As a part of every divorce that involves children, the parents' divorce decree from a family court judge will describe the child custody arrangements. These arrangements will state who the child is living with (the custodial parent), how visitations with the noncustodial parent will occur and how the parents will share decision-making about raising the child.
In most divorces, the parents will receive what's called "joint custody." However, it's important for parents to realize that -- among their various child custody options -- joint custody might not necessarily mean that the child will live with both parents for an equal amount of time. Essentially, there are two categories of child custody that could be referred to as "joint."
Physical custody: Physical custody refers to where the child is living. If the parents have "joint physical custody," then it's likely that the child will have two homes. This is becoming a more common arrangement. If a parent has "full physical custody," on the other hand, then the child will have one permanent residence and will usually visit with the other parent according to a regular and frequent schedule.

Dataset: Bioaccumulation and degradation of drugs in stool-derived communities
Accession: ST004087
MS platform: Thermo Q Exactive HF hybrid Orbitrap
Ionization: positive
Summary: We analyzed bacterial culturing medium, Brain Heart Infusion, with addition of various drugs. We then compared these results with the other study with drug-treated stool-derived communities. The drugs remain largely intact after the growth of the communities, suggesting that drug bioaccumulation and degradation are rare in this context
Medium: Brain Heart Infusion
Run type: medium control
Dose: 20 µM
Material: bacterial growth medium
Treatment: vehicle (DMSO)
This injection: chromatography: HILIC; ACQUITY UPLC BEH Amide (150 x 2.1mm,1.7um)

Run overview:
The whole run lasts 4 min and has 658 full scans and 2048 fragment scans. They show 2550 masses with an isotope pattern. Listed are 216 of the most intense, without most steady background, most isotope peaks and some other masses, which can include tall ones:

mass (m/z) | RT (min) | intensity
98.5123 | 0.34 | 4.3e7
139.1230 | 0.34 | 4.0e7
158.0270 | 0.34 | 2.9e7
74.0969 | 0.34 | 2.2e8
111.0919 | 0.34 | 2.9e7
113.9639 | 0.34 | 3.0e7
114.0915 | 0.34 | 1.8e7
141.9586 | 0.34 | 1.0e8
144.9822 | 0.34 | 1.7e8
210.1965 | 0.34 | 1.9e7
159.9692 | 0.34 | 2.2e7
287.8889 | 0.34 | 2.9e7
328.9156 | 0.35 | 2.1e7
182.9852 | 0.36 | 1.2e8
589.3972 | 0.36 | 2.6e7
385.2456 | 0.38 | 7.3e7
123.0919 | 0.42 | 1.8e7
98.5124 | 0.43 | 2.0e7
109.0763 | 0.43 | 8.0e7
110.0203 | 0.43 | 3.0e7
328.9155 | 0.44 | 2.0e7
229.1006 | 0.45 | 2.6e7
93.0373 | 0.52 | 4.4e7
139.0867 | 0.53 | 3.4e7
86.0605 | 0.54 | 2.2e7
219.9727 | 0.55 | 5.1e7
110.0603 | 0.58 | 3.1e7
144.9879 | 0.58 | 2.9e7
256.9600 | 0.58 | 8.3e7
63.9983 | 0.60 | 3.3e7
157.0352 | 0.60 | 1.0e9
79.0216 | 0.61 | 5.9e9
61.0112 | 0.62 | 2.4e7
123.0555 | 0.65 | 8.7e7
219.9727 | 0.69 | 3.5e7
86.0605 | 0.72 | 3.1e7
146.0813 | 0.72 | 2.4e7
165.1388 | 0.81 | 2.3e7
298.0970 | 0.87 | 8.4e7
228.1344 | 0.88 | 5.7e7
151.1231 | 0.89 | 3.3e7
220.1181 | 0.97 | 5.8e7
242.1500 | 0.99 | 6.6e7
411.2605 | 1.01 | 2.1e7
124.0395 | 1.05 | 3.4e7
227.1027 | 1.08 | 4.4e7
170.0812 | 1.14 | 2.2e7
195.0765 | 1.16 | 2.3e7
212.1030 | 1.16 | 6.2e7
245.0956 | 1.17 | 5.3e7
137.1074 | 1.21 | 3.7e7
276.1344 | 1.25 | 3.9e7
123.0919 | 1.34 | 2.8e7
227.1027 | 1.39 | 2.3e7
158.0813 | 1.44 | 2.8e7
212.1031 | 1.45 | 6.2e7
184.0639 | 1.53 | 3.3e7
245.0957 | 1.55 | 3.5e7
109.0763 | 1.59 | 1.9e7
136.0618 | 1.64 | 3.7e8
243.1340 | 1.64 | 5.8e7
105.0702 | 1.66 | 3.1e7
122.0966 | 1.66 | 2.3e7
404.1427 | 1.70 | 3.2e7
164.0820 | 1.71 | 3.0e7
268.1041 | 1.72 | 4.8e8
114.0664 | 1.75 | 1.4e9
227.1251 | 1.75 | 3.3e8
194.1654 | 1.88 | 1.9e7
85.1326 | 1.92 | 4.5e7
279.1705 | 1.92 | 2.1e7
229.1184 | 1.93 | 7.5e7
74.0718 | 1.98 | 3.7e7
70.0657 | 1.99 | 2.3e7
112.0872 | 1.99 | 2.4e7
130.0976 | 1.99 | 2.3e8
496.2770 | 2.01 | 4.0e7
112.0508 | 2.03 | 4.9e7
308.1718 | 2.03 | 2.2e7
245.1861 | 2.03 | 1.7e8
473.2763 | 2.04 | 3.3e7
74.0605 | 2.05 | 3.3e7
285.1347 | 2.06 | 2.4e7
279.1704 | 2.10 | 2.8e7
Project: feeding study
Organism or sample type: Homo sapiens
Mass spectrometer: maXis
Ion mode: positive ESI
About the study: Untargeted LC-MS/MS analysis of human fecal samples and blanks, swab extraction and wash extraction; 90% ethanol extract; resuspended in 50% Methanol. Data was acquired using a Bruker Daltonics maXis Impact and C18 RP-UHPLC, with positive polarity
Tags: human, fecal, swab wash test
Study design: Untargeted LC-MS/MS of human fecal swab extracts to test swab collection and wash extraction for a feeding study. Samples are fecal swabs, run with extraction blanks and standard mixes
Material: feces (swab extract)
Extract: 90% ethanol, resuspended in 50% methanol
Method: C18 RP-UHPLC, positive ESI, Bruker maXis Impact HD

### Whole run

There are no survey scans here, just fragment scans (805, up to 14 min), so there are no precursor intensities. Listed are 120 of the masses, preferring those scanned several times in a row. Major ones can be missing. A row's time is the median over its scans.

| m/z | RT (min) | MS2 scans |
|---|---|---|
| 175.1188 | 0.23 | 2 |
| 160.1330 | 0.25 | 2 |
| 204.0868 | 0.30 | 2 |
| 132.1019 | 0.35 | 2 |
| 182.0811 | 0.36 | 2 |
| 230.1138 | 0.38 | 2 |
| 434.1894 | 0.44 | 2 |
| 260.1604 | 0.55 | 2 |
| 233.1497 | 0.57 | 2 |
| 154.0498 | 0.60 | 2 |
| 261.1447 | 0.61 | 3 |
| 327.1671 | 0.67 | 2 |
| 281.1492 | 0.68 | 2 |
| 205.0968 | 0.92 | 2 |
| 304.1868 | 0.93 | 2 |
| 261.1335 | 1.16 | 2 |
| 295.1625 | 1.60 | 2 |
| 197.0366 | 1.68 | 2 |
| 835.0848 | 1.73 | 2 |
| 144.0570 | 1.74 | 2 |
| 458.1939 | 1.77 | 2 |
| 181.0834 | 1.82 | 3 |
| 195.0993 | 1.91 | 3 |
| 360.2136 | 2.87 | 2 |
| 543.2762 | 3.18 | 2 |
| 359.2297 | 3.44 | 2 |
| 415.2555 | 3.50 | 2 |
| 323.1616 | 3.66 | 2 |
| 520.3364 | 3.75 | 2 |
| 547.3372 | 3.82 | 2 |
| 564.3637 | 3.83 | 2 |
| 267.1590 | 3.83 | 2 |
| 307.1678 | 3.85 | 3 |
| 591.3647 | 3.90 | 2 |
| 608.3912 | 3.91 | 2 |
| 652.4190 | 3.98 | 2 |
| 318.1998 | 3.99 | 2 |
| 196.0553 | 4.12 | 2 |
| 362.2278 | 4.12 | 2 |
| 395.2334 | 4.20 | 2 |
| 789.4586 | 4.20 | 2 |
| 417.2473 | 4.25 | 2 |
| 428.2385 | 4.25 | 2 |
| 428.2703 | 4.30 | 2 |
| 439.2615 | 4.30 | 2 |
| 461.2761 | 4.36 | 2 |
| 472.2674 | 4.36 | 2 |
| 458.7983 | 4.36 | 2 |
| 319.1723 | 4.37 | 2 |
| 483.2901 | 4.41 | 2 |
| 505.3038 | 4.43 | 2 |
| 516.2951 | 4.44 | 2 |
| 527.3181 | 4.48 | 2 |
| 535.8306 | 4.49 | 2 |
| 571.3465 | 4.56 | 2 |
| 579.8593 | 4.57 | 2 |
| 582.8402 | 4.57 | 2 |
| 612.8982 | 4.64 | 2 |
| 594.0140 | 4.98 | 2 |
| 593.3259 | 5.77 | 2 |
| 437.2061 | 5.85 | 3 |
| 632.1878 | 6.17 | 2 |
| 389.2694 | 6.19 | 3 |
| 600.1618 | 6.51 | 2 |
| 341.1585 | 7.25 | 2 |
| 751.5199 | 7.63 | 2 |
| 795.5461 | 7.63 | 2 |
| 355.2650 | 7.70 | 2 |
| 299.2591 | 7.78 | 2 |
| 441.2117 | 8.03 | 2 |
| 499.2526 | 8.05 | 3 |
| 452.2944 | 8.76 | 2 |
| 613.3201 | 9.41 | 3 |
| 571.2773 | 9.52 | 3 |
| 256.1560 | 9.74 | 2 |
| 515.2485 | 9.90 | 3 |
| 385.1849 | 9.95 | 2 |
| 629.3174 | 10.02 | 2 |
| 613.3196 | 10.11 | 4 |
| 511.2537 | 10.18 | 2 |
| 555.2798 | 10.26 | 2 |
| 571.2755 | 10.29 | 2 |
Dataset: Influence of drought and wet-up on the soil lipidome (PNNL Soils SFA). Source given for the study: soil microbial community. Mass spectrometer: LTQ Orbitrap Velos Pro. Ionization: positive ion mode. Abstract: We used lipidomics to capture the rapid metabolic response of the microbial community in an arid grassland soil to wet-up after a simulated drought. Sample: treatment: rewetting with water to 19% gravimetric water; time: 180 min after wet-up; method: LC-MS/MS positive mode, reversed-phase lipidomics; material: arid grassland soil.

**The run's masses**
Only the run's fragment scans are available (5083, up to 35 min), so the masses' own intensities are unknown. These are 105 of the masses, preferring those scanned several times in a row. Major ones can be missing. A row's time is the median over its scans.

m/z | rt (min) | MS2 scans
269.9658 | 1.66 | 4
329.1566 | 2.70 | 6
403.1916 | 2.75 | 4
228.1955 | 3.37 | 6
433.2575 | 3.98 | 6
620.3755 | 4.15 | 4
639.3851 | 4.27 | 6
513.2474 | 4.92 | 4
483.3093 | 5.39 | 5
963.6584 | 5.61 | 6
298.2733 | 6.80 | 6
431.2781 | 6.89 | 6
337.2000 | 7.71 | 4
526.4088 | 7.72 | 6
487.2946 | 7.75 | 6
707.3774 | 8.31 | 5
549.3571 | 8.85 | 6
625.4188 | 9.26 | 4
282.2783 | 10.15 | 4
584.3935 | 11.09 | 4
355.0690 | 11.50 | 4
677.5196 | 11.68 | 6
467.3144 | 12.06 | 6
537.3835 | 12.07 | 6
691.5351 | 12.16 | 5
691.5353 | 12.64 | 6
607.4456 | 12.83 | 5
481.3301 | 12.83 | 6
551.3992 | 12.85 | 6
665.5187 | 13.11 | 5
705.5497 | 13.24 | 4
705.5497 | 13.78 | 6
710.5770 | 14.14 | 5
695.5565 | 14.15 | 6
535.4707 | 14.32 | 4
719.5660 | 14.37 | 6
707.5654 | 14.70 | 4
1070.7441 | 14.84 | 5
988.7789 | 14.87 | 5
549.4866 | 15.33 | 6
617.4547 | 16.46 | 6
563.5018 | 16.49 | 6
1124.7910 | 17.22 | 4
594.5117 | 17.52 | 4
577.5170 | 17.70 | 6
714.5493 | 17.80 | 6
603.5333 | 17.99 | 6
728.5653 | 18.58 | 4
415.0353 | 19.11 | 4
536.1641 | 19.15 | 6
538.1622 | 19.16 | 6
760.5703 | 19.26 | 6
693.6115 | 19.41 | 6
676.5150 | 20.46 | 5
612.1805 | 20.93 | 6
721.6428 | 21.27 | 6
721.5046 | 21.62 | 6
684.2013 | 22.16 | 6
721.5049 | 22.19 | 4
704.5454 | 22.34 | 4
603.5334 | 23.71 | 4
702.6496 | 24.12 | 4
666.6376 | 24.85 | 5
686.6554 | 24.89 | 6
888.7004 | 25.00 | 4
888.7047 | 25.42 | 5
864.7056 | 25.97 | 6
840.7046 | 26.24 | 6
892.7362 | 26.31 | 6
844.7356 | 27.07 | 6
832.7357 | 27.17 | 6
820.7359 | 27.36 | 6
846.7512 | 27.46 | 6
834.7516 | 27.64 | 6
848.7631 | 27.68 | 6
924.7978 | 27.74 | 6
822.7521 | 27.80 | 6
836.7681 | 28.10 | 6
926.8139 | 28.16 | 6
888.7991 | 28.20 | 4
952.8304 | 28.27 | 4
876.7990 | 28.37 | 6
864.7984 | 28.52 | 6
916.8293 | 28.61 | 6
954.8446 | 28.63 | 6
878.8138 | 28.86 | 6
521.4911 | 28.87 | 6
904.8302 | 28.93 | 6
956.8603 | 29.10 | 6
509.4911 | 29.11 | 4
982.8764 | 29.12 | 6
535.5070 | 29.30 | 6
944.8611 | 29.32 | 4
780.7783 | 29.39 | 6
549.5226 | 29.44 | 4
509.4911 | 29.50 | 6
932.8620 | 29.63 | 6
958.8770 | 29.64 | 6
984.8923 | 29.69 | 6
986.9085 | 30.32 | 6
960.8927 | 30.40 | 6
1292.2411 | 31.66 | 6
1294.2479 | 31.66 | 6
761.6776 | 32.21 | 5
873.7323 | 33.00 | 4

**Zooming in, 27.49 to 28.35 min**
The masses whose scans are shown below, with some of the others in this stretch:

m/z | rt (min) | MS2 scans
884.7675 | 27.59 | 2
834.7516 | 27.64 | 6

Legal custody: This is the other important type of custody to be covered under the divorce decree. In most cases -- barring a situation of abandonment, a history of criminal or abusive behavior or a person's unfitness to be a parent -- courts will award both parents "joint legal custody." This means that the parents will need to arrive at decisions together that pertain to the child's life, education, medical care, activities, religion and discipline.
Whether you're seeking joint physical and legal custody, full custody, visitation rights or some other arrangement, you may want to learn more about how Pennsylvania family law applies to your child custody situation.